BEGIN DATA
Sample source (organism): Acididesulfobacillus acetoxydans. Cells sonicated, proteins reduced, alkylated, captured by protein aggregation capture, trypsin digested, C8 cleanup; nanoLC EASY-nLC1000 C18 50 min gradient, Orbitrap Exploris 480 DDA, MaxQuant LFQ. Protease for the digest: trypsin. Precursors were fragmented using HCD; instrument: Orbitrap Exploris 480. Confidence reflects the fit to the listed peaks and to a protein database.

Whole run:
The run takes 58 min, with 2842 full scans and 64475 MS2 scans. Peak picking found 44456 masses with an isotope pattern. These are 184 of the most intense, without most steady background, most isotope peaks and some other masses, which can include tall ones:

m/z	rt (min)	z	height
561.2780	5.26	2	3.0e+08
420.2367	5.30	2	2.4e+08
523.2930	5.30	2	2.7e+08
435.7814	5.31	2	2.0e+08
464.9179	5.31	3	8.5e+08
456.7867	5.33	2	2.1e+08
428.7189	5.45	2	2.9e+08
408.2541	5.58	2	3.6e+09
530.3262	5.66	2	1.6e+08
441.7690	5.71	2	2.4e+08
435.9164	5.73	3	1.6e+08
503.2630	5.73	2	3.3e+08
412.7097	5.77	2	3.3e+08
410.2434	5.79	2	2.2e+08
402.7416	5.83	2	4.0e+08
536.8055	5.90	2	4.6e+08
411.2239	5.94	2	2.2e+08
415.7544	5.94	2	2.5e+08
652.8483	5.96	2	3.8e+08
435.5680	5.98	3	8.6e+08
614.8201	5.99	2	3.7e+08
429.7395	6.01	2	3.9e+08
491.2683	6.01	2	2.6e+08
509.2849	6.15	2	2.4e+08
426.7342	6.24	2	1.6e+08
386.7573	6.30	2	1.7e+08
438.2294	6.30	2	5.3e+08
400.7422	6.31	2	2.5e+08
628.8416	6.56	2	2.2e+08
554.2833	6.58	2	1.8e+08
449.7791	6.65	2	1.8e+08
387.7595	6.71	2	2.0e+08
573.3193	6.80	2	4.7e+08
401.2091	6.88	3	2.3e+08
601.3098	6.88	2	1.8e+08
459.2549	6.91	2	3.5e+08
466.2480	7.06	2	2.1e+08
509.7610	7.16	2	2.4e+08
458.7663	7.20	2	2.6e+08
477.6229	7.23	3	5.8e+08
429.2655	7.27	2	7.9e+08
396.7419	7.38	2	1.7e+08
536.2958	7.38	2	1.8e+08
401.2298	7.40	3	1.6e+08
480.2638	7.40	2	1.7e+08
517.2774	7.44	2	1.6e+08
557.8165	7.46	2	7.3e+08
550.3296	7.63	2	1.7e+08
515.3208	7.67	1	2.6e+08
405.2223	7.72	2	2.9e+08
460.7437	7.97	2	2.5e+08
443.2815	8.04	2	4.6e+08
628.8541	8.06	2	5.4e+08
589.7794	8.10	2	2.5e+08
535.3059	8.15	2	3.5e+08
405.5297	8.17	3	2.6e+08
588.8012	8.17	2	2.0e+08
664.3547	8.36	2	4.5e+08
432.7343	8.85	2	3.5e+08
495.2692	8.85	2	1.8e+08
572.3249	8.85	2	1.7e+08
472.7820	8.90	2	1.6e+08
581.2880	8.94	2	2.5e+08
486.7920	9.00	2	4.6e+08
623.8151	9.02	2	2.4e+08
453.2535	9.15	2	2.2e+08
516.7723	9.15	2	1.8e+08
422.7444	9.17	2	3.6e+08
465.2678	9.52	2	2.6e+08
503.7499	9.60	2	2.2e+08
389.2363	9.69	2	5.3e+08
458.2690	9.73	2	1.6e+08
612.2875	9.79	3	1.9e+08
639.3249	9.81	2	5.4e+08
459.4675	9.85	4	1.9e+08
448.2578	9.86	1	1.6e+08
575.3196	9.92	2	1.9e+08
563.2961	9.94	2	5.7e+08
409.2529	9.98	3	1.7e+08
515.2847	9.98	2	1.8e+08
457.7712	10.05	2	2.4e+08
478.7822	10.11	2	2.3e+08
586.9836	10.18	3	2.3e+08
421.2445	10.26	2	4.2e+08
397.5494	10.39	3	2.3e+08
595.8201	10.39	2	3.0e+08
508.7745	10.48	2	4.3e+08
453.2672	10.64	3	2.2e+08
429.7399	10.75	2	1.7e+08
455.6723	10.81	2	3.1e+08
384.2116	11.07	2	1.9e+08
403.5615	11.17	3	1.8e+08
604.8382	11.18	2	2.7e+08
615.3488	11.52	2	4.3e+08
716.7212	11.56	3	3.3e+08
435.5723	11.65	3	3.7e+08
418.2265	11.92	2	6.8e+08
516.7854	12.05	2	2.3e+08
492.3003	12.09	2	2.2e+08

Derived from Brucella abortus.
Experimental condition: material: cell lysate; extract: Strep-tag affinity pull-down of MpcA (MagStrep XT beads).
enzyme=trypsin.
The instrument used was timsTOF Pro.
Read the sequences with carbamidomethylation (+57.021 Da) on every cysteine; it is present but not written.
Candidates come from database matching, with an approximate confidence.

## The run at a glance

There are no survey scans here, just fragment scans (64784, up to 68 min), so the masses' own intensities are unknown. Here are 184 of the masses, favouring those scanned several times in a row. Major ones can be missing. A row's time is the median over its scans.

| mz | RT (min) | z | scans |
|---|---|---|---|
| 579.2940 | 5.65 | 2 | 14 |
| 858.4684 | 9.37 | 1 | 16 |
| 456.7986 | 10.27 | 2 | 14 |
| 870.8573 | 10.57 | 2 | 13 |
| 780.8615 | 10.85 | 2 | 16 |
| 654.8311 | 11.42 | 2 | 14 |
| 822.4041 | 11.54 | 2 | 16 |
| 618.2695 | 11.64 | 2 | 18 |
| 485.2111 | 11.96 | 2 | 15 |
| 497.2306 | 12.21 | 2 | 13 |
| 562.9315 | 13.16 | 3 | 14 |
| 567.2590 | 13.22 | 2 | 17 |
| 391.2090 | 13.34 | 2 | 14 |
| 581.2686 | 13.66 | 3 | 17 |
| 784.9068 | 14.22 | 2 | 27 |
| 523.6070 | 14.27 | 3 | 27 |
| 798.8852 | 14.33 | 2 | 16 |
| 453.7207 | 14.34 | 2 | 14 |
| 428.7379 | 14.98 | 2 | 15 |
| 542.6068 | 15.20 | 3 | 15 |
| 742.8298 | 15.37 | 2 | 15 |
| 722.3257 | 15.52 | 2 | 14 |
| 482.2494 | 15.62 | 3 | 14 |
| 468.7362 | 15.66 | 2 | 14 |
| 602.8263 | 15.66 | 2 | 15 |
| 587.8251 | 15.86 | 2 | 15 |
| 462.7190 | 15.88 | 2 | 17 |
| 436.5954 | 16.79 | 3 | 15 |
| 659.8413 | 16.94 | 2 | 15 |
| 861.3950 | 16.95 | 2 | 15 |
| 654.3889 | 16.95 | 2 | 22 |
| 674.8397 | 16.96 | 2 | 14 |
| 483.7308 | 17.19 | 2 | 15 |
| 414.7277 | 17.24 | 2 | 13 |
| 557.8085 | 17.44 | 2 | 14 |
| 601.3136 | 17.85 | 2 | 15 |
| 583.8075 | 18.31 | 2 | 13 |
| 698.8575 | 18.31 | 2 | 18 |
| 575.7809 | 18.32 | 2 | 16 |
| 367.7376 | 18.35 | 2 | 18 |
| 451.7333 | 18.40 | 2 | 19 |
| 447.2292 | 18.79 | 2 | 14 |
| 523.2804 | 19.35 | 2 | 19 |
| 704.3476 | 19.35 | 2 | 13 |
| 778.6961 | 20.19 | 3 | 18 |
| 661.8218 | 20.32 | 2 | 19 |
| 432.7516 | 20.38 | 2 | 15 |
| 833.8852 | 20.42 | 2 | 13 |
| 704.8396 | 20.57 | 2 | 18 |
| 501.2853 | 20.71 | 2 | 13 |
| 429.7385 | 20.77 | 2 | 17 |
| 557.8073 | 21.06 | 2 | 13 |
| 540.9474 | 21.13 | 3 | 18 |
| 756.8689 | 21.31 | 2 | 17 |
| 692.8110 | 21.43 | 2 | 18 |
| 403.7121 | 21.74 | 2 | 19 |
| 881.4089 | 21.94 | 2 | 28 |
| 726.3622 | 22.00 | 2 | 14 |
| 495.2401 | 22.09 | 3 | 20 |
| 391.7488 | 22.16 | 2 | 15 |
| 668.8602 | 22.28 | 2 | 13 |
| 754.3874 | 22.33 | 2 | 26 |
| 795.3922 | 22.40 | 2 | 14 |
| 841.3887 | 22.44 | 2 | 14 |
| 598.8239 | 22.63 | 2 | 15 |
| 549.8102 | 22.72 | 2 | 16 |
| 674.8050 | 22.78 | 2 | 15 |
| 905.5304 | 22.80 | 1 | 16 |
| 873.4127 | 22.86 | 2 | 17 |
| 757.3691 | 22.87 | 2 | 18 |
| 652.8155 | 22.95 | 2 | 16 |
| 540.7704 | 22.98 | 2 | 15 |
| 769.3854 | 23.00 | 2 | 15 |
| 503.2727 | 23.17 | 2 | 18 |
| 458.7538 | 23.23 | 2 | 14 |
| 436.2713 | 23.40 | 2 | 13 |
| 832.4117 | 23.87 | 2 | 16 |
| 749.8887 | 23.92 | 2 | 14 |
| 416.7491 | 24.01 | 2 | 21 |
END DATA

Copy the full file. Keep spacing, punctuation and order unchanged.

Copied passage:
Sample source (organism): Acididesulfobacillus acetoxydans. Cells sonicated, proteins reduced, alkylated, captured by protein aggregation capture, trypsin digested, C8 cleanup; nanoLC EASY-nLC1000 C18 50 min gradient, Orbitrap Exploris 480 DDA, MaxQuant LFQ. Protease for the digest: trypsin. Precursors were fragmented using HCD; instrument: Orbitrap Exploris 480. Confidence reflects the fit to the listed peaks and to a protein database.

Whole run:
The run takes 58 min, with 2842 full scans and 64475 MS2 scans. Peak picking found 44456 masses with an isotope pattern. These are 184 of the most intense, without most steady background, most isotope peaks and some other masses, which can include tall ones:

m/z	rt (min)	z	height
561.2780	5.26	2	3.0e+08
420.2367	5.30	2	2.4e+08
523.2930	5.30	2	2.7e+08
435.7814	5.31	2	2.0e+08
464.9179	5.31	3	8.5e+08
456.7867	5.33	2	2.1e+08
428.7189	5.45	2	2.9e+08
408.2541	5.58	2	3.6e+09
530.3262	5.66	2	1.6e+08
441.7690	5.71	2	2.4e+08
435.9164	5.73	3	1.6e+08
503.2630	5.73	2	3.3e+08
412.7097	5.77	2	3.3e+08
410.2434	5.79	2	2.2e+08
402.7416	5.83	2	4.0e+08
536.8055	5.90	2	4.6e+08
411.2239	5.94	2	2.2e+08
415.7544	5.94	2	2.5e+08
652.8483	5.96	2	3.8e+08
435.5680	5.98	3	8.6e+08
614.8201	5.99	2	3.7e+08
429.7395	6.01	2	3.9e+08
491.2683	6.01	2	2.6e+08
509.2849	6.15	2	2.4e+08
426.7342	6.24	2	1.6e+08
386.7573	6.30	2	1.7e+08
438.2294	6.30	2	5.3e+08
400.7422	6.31	2	2.5e+08
628.8416	6.56	2	2.2e+08
554.2833	6.58	2	1.8e+08
449.7791	6.65	2	1.8e+08
387.7595	6.71	2	2.0e+08
573.3193	6.80	2	4.7e+08
401.2091	6.88	3	2.3e+08
601.3098	6.88	2	1.8e+08
459.2549	6.91	2	3.5e+08
466.2480	7.06	2	2.1e+08
509.7610	7.16	2	2.4e+08
458.7663	7.20	2	2.6e+08
477.6229	7.23	3	5.8e+08
429.2655	7.27	2	7.9e+08
396.7419	7.38	2	1.7e+08
536.2958	7.38	2	1.8e+08
401.2298	7.40	3	1.6e+08
480.2638	7.40	2	1.7e+08
517.2774	7.44	2	1.6e+08
557.8165	7.46	2	7.3e+08
550.3296	7.63	2	1.7e+08
515.3208	7.67	1	2.6e+08
405.2223	7.72	2	2.9e+08
460.7437	7.97	2	2.5e+08
443.2815	8.04	2	4.6e+08
628.8541	8.06	2	5.4e+08
589.7794	8.10	2	2.5e+08
535.3059	8.15	2	3.5e+08
405.5297	8.17	3	2.6e+08
588.8012	8.17	2	2.0e+08
664.3547	8.36	2	4.5e+08
432.7343	8.85	2	3.5e+08
495.2692	8.85	2	1.8e+08
572.3249	8.85	2	1.7e+08
472.7820	8.90	2	1.6e+08
581.2880	8.94	2	2.5e+08
486.7920	9.00	2	4.6e+08
623.8151	9.02	2	2.4e+08
453.2535	9.15	2	2.2e+08
516.7723	9.15	2	1.8e+08
422.7444	9.17	2	3.6e+08
465.2678	9.52	2	2.6e+08
503.7499	9.60	2	2.2e+08
389.2363	9.69	2	5.3e+08
458.2690	9.73	2	1.6e+08
612.2875	9.79	3	1.9e+08
639.3249	9.81	2	5.4e+08
459.4675	9.85	4	1.9e+08
448.2578	9.86	1	1.6e+08
575.3196	9.92	2	1.9e+08
563.2961	9.94	2	5.7e+08
409.2529	9.98	3	1.7e+08
515.2847	9.98	2	1.8e+08
457.7712	10.05	2	2.4e+08
478.7822	10.11	2	2.3e+08
586.9836	10.18	3	2.3e+08
421.2445	10.26	2	4.2e+08
397.5494	10.39	3	2.3e+08
595.8201	10.39	2	3.0e+08
508.7745	10.48	2	4.3e+08
453.2672	10.64	3	2.2e+08
429.7399	10.75	2	1.7e+08
455.6723	10.81	2	3.1e+08
384.2116	11.07	2	1.9e+08
403.5615	11.17	3	1.8e+08
604.8382	11.18	2	2.7e+08
615.3488	11.52	2	4.3e+08
716.7212	11.56	3	3.3e+08
435.5723	11.65	3	3.7e+08
418.2265	11.92	2	6.8e+08
516.7854	12.05	2	2.3e+08
492.3003	12.09	2	2.2e+08

Derived from Brucella abortus.
Experimental condition: material: cell lysate; extract: Strep-tag affinity pull-down of MpcA (MagStrep XT beads).
enzyme=trypsin.
The instrument used was timsTOF Pro.
Read the sequences with carbamidomethylation (+57.021 Da) on every cysteine; it is present but not written.
Candidates come from database matching, with an approximate confidence.

## The run at a glance

There are no survey scans here, just fragment scans (64784, up to 68 min), so the masses' own intensities are unknown. Here are 184 of the masses, favouring those scanned several times in a row. Major ones can be missing. A row's time is the median over its scans.

| mz | RT (min) | z | scans |
|---|---|---|---|
| 579.2940 | 5.65 | 2 | 14 |
| 858.4684 | 9.37 | 1 | 16 |
| 456.7986 | 10.27 | 2 | 14 |
| 870.8573 | 10.57 | 2 | 13 |
| 780.8615 | 10.85 | 2 | 16 |
| 654.8311 | 11.42 | 2 | 14 |
| 822.4041 | 11.54 | 2 | 16 |
| 618.2695 | 11.64 | 2 | 18 |
| 485.2111 | 11.96 | 2 | 15 |
| 497.2306 | 12.21 | 2 | 13 |
| 562.9315 | 13.16 | 3 | 14 |
| 567.2590 | 13.22 | 2 | 17 |
| 391.2090 | 13.34 | 2 | 14 |
| 581.2686 | 13.66 | 3 | 17 |
| 784.9068 | 14.22 | 2 | 27 |
| 523.6070 | 14.27 | 3 | 27 |
| 798.8852 | 14.33 | 2 | 16 |
| 453.7207 | 14.34 | 2 | 14 |
| 428.7379 | 14.98 | 2 | 15 |
| 542.6068 | 15.20 | 3 | 15 |
| 742.8298 | 15.37 | 2 | 15 |
| 722.3257 | 15.52 | 2 | 14 |
| 482.2494 | 15.62 | 3 | 14 |
| 468.7362 | 15.66 | 2 | 14 |
| 602.8263 | 15.66 | 2 | 15 |
| 587.8251 | 15.86 | 2 | 15 |
| 462.7190 | 15.88 | 2 | 17 |
| 436.5954 | 16.79 | 3 | 15 |
| 659.8413 | 16.94 | 2 | 15 |
| 861.3950 | 16.95 | 2 | 15 |
| 654.3889 | 16.95 | 2 | 22 |
| 674.8397 | 16.96 | 2 | 14 |
| 483.7308 | 17.19 | 2 | 15 |
| 414.7277 | 17.24 | 2 | 13 |
| 557.8085 | 17.44 | 2 | 14 |
| 601.3136 | 17.85 | 2 | 15 |
| 583.8075 | 18.31 | 2 | 13 |
| 698.8575 | 18.31 | 2 | 18 |
| 575.7809 | 18.32 | 2 | 16 |
| 367.7376 | 18.35 | 2 | 18 |
| 451.7333 | 18.40 | 2 | 19 |
| 447.2292 | 18.79 | 2 | 14 |
| 523.2804 | 19.35 | 2 | 19 |
| 704.3476 | 19.35 | 2 | 13 |
| 778.6961 | 20.19 | 3 | 18 |
| 661.8218 | 20.32 | 2 | 19 |
| 432.7516 | 20.38 | 2 | 15 |
| 833.8852 | 20.42 | 2 | 13 |
| 704.8396 | 20.57 | 2 | 18 |
| 501.2853 | 20.71 | 2 | 13 |
| 429.7385 | 20.77 | 2 | 17 |
| 557.8073 | 21.06 | 2 | 13 |
| 540.9474 | 21.13 | 3 | 18 |
| 756.8689 | 21.31 | 2 | 17 |
| 692.8110 | 21.43 | 2 | 18 |
| 403.7121 | 21.74 | 2 | 19 |
| 881.4089 | 21.94 | 2 | 28 |
| 726.3622 | 22.00 | 2 | 14 |
| 495.2401 | 22.09 | 3 | 20 |
| 391.7488 | 22.16 | 2 | 15 |
| 668.8602 | 22.28 | 2 | 13 |
| 754.3874 | 22.33 | 2 | 26 |
| 795.3922 | 22.40 | 2 | 14 |
| 841.3887 | 22.44 | 2 | 14 |
| 598.8239 | 22.63 | 2 | 15 |
| 549.8102 | 22.72 | 2 | 16 |
| 674.8050 | 22.78 | 2 | 15 |
| 905.5304 | 22.80 | 1 | 16 |
| 873.4127 | 22.86 | 2 | 17 |
| 757.3691 | 22.87 | 2 | 18 |
| 652.8155 | 22.95 | 2 | 16 |
| 540.7704 | 22.98 | 2 | 15 |
| 769.3854 | 23.00 | 2 | 15 |
| 503.2727 | 23.17 | 2 | 18 |
| 458.7538 | 23.23 | 2 | 14 |
| 436.2713 | 23.40 | 2 | 13 |
| 832.4117 | 23.87 | 2 | 16 |
| 749.8887 | 23.92 | 2 | 14 |
| 416.7491 | 24.01 | 2 | 21 |